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[personal profile] doodlemaier posting in [community profile] bee_folk
Some sage advice for all beeks:

– Ian Craig (the Australian Beekeeper, May 2014)

Bees can be stressed by too frequent disturbance by the beekeeper during the year and especially in winter. A great deal of information can be gleaned by observation, without opening the hive. Hives showing some sort of abnormality should be noted and be subject to a closer examination when weather permits.

SMALL PARTICLES OF WAX
When bees are confined to their hive for long periods in winter, the appearance of small dust-like particles of wax at the hive entrance is a sign that the bees are uncapping and eating into their stores and that all is well. Hives should be ‘hefted’ from the rear in order to ensure that the colonies have enough food.

MEDIUM PARTICLES OF WAX
Particles in autumn, wax particles up to 2.5mm suggests robbing by other bees or wasps. The robbers are in a hurry to tear down cappings and make their escape.

LARGE PIECES OF WAX
In winter, if wax pieces up to 12mm are seen at the entrance it suggests that a mouse in residence. Mice can nest in the hive, feed on honey and urinate on combs. Combs soiled by mice never can be used by surviving bees, and should be disposed of and a clean floorboard.

SMALL WAX PLATELETS
Prior to the start of summer, small platelets of wax can sometimes be seen at the hive entrance. This indicates there is a surplus of young wax secreting bees. A frame of new foundation should be given.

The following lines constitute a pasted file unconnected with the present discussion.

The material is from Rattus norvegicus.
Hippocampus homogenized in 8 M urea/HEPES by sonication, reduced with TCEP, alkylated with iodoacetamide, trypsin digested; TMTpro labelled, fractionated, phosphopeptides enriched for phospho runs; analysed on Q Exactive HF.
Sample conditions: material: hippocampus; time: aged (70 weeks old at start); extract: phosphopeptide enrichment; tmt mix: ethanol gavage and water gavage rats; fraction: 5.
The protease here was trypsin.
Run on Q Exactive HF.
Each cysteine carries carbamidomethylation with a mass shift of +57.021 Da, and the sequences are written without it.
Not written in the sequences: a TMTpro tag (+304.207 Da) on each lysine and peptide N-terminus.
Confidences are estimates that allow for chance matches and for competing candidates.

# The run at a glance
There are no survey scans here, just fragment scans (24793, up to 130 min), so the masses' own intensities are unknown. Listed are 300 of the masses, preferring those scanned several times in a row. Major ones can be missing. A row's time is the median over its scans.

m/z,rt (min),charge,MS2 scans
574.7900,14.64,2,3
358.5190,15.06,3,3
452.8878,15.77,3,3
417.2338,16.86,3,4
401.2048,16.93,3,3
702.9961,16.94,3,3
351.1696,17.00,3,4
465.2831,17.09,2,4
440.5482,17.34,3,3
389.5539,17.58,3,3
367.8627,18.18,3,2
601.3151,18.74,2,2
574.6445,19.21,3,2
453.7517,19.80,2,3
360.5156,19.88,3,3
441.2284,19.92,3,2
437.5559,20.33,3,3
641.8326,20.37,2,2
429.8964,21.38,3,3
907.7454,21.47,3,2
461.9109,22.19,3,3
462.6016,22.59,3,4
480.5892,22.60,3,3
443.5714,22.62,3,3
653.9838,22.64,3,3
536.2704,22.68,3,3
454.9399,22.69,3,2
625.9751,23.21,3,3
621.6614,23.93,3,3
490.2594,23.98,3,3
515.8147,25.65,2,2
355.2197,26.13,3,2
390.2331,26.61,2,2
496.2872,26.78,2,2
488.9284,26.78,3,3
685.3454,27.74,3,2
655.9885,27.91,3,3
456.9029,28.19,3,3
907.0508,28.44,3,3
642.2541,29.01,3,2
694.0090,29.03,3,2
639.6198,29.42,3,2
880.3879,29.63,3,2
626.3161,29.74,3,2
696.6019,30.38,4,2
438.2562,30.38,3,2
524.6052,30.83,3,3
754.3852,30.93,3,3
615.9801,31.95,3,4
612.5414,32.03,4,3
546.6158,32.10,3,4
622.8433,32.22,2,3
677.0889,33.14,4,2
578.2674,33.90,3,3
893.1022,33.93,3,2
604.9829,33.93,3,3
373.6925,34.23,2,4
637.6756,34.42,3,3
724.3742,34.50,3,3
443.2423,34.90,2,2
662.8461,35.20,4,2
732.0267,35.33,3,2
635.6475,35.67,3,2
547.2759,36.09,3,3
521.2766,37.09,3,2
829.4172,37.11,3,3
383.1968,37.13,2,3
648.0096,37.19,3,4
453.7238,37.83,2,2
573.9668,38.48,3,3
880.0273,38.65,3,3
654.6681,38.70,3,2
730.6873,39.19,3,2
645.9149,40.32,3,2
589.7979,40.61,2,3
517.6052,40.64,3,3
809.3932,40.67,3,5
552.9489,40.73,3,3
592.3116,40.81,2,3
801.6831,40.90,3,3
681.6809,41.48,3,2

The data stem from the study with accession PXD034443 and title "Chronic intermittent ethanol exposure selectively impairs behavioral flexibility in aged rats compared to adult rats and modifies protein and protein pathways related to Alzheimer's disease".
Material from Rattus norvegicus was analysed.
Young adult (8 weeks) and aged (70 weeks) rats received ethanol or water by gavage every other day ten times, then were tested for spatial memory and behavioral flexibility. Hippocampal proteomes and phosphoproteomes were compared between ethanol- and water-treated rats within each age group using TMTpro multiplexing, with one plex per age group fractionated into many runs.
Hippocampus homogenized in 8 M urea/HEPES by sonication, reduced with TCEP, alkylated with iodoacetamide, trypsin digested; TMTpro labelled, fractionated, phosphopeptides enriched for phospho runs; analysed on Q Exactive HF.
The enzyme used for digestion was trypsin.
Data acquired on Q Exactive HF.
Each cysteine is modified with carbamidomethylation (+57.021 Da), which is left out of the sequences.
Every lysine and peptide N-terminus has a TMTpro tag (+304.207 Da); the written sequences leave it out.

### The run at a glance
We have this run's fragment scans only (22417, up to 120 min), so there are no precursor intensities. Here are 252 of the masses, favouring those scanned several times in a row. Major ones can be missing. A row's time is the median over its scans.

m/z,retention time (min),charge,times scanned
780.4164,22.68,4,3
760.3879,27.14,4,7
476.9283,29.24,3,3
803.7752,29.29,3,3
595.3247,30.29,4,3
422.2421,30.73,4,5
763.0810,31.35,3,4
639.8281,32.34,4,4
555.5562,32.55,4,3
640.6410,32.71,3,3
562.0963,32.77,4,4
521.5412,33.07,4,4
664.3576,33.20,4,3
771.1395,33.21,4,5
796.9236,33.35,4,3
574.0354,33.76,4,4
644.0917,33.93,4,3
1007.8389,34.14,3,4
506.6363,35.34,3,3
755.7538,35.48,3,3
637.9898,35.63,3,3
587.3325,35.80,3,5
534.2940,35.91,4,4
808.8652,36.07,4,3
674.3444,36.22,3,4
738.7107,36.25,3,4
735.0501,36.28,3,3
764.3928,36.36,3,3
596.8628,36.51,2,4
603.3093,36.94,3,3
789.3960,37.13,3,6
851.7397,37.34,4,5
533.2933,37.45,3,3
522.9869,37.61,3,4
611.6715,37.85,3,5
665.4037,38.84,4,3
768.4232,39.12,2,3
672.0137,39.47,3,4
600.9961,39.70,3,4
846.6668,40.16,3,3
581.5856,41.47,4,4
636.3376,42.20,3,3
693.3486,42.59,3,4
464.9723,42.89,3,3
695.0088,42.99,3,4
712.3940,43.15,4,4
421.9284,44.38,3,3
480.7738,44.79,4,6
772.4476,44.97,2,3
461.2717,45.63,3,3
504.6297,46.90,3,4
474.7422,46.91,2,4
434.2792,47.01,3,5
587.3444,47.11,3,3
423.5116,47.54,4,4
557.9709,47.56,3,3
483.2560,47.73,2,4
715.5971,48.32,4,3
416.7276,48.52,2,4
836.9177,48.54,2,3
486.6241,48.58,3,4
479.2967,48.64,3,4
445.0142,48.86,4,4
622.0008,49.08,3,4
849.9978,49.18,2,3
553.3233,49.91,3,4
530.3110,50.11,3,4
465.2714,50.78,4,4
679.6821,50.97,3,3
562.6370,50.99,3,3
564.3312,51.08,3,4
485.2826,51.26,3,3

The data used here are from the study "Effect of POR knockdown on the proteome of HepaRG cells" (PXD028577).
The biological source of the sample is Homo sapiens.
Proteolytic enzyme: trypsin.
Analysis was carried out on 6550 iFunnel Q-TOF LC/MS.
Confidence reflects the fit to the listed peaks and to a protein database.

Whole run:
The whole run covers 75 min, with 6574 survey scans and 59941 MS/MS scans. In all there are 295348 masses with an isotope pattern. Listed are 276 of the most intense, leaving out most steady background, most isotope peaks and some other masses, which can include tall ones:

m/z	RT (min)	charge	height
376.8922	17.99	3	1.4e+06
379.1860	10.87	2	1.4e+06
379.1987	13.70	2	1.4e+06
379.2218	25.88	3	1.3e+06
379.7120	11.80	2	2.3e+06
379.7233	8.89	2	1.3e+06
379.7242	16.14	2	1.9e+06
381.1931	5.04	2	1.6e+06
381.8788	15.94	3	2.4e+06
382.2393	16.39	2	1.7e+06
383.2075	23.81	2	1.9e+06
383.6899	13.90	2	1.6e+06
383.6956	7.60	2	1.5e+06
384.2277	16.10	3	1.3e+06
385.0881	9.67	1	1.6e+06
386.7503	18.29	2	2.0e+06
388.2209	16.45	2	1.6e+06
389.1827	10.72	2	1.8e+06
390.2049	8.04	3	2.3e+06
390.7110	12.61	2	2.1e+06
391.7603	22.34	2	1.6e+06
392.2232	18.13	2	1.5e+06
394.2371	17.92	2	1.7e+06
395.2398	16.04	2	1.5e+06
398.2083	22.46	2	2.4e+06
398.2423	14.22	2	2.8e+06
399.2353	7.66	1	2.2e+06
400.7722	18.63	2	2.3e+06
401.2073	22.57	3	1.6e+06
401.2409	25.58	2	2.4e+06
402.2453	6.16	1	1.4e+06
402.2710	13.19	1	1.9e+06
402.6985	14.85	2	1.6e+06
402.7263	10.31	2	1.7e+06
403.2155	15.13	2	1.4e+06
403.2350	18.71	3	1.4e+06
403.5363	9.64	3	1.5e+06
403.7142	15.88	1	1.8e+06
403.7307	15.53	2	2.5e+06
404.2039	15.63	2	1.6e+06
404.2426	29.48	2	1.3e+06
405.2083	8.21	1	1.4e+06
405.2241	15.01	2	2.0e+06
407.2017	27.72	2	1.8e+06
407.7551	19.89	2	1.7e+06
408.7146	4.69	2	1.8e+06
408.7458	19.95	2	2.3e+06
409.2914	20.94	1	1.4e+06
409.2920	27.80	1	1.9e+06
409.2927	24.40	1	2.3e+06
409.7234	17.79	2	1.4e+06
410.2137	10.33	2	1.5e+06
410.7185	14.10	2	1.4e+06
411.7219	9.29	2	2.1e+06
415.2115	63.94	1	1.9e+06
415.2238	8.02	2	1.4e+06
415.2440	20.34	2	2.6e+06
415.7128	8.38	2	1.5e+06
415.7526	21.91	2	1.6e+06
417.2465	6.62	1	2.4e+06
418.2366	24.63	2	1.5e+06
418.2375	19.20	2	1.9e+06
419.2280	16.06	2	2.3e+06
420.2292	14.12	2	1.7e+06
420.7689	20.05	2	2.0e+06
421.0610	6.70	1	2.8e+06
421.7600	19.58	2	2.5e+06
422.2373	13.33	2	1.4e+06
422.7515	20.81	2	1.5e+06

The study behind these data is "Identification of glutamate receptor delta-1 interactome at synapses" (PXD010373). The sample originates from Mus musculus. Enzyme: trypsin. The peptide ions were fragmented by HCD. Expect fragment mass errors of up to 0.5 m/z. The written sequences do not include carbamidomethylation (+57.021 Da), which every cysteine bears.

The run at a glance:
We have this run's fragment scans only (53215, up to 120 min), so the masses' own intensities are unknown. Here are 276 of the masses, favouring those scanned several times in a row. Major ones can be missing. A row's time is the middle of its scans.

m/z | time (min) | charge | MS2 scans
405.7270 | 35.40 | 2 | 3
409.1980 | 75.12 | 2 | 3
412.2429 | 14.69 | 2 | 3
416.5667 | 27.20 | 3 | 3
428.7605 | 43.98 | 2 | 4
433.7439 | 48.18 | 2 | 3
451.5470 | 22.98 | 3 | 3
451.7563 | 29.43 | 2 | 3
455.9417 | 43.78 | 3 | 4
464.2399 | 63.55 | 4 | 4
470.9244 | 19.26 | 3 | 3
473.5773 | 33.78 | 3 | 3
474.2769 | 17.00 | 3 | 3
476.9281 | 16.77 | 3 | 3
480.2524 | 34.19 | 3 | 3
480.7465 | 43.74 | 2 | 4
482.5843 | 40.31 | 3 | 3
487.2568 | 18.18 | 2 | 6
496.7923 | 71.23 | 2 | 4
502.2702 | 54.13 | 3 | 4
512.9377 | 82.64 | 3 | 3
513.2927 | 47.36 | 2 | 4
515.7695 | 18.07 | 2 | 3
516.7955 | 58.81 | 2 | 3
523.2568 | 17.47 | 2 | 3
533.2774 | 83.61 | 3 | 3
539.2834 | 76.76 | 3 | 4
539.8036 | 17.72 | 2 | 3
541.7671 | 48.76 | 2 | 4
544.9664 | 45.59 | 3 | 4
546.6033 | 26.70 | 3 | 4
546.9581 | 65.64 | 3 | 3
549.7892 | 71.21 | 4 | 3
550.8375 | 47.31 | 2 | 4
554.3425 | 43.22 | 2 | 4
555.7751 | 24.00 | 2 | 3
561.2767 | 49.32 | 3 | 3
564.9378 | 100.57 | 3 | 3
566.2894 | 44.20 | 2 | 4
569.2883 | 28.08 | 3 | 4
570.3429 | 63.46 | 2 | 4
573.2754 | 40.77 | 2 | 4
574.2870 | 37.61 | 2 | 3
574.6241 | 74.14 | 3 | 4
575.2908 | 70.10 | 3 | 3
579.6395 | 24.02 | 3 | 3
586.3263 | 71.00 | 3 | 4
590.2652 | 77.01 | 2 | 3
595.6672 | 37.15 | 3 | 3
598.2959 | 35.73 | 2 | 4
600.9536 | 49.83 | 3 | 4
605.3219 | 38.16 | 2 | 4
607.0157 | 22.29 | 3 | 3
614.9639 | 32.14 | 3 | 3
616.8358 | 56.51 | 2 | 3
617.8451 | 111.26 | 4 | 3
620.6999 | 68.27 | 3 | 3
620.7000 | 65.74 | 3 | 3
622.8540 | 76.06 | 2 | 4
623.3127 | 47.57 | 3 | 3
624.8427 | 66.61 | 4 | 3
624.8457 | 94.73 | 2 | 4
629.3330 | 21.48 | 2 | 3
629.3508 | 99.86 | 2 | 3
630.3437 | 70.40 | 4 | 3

POLLEN LOADS
Small pollen pellets on workers’ corbiculae early in the season is an indication that small amounts of pollen are available. At other times large pellets indicate a laying queen with plenty of hungry larvae to feed.

HARD, GREY POLLEN PELLETS
These are often seen on the alighting board when bees are expanding their brood nest in spring. They are usually the size of a worker cell, resemble chalk brood, but are brittle and if crushed, break up into layers.
They are a sign that some pollen stored in autumn had not been covered with honey and sealed. A late autumn syrup feed may have prevented this loss of pollen. Combs with large patches of hard pollen are usually eaten down to the mid-rib by the bees in an attempt to remove the pollen. Combs like this should be removed by the beekeeper at the first opportunity.

CHALK BROOD MUMMIES
These are flatter than moldy pollen and are like poorly developed pupae and do not crumble into layers. They can be whitish or almost black with fungal fruiting spores.

WHITE GRUBS
If the colony is on the verge of starvation they eject first drone pupae, then worker pupae. This is an indication that immediate feeding is required. Occasionally long, thin caterpillar-like grubs are ejected. These are an indication of the presence of wax moths. It is also an indication that some very old abandoned combs are in the hive.

FEW BEES FLYING IN EARLY SPRING
If fewer bees are flying from a hive than others in the apiary, especially in winter or early spring, it might be an indication that the strain of bees does not fly in cold weather or that the hive is in the shade, or it might indication a weak or diseased colony. Such colonies should not be united to another until the cause of the weakness is ascertained.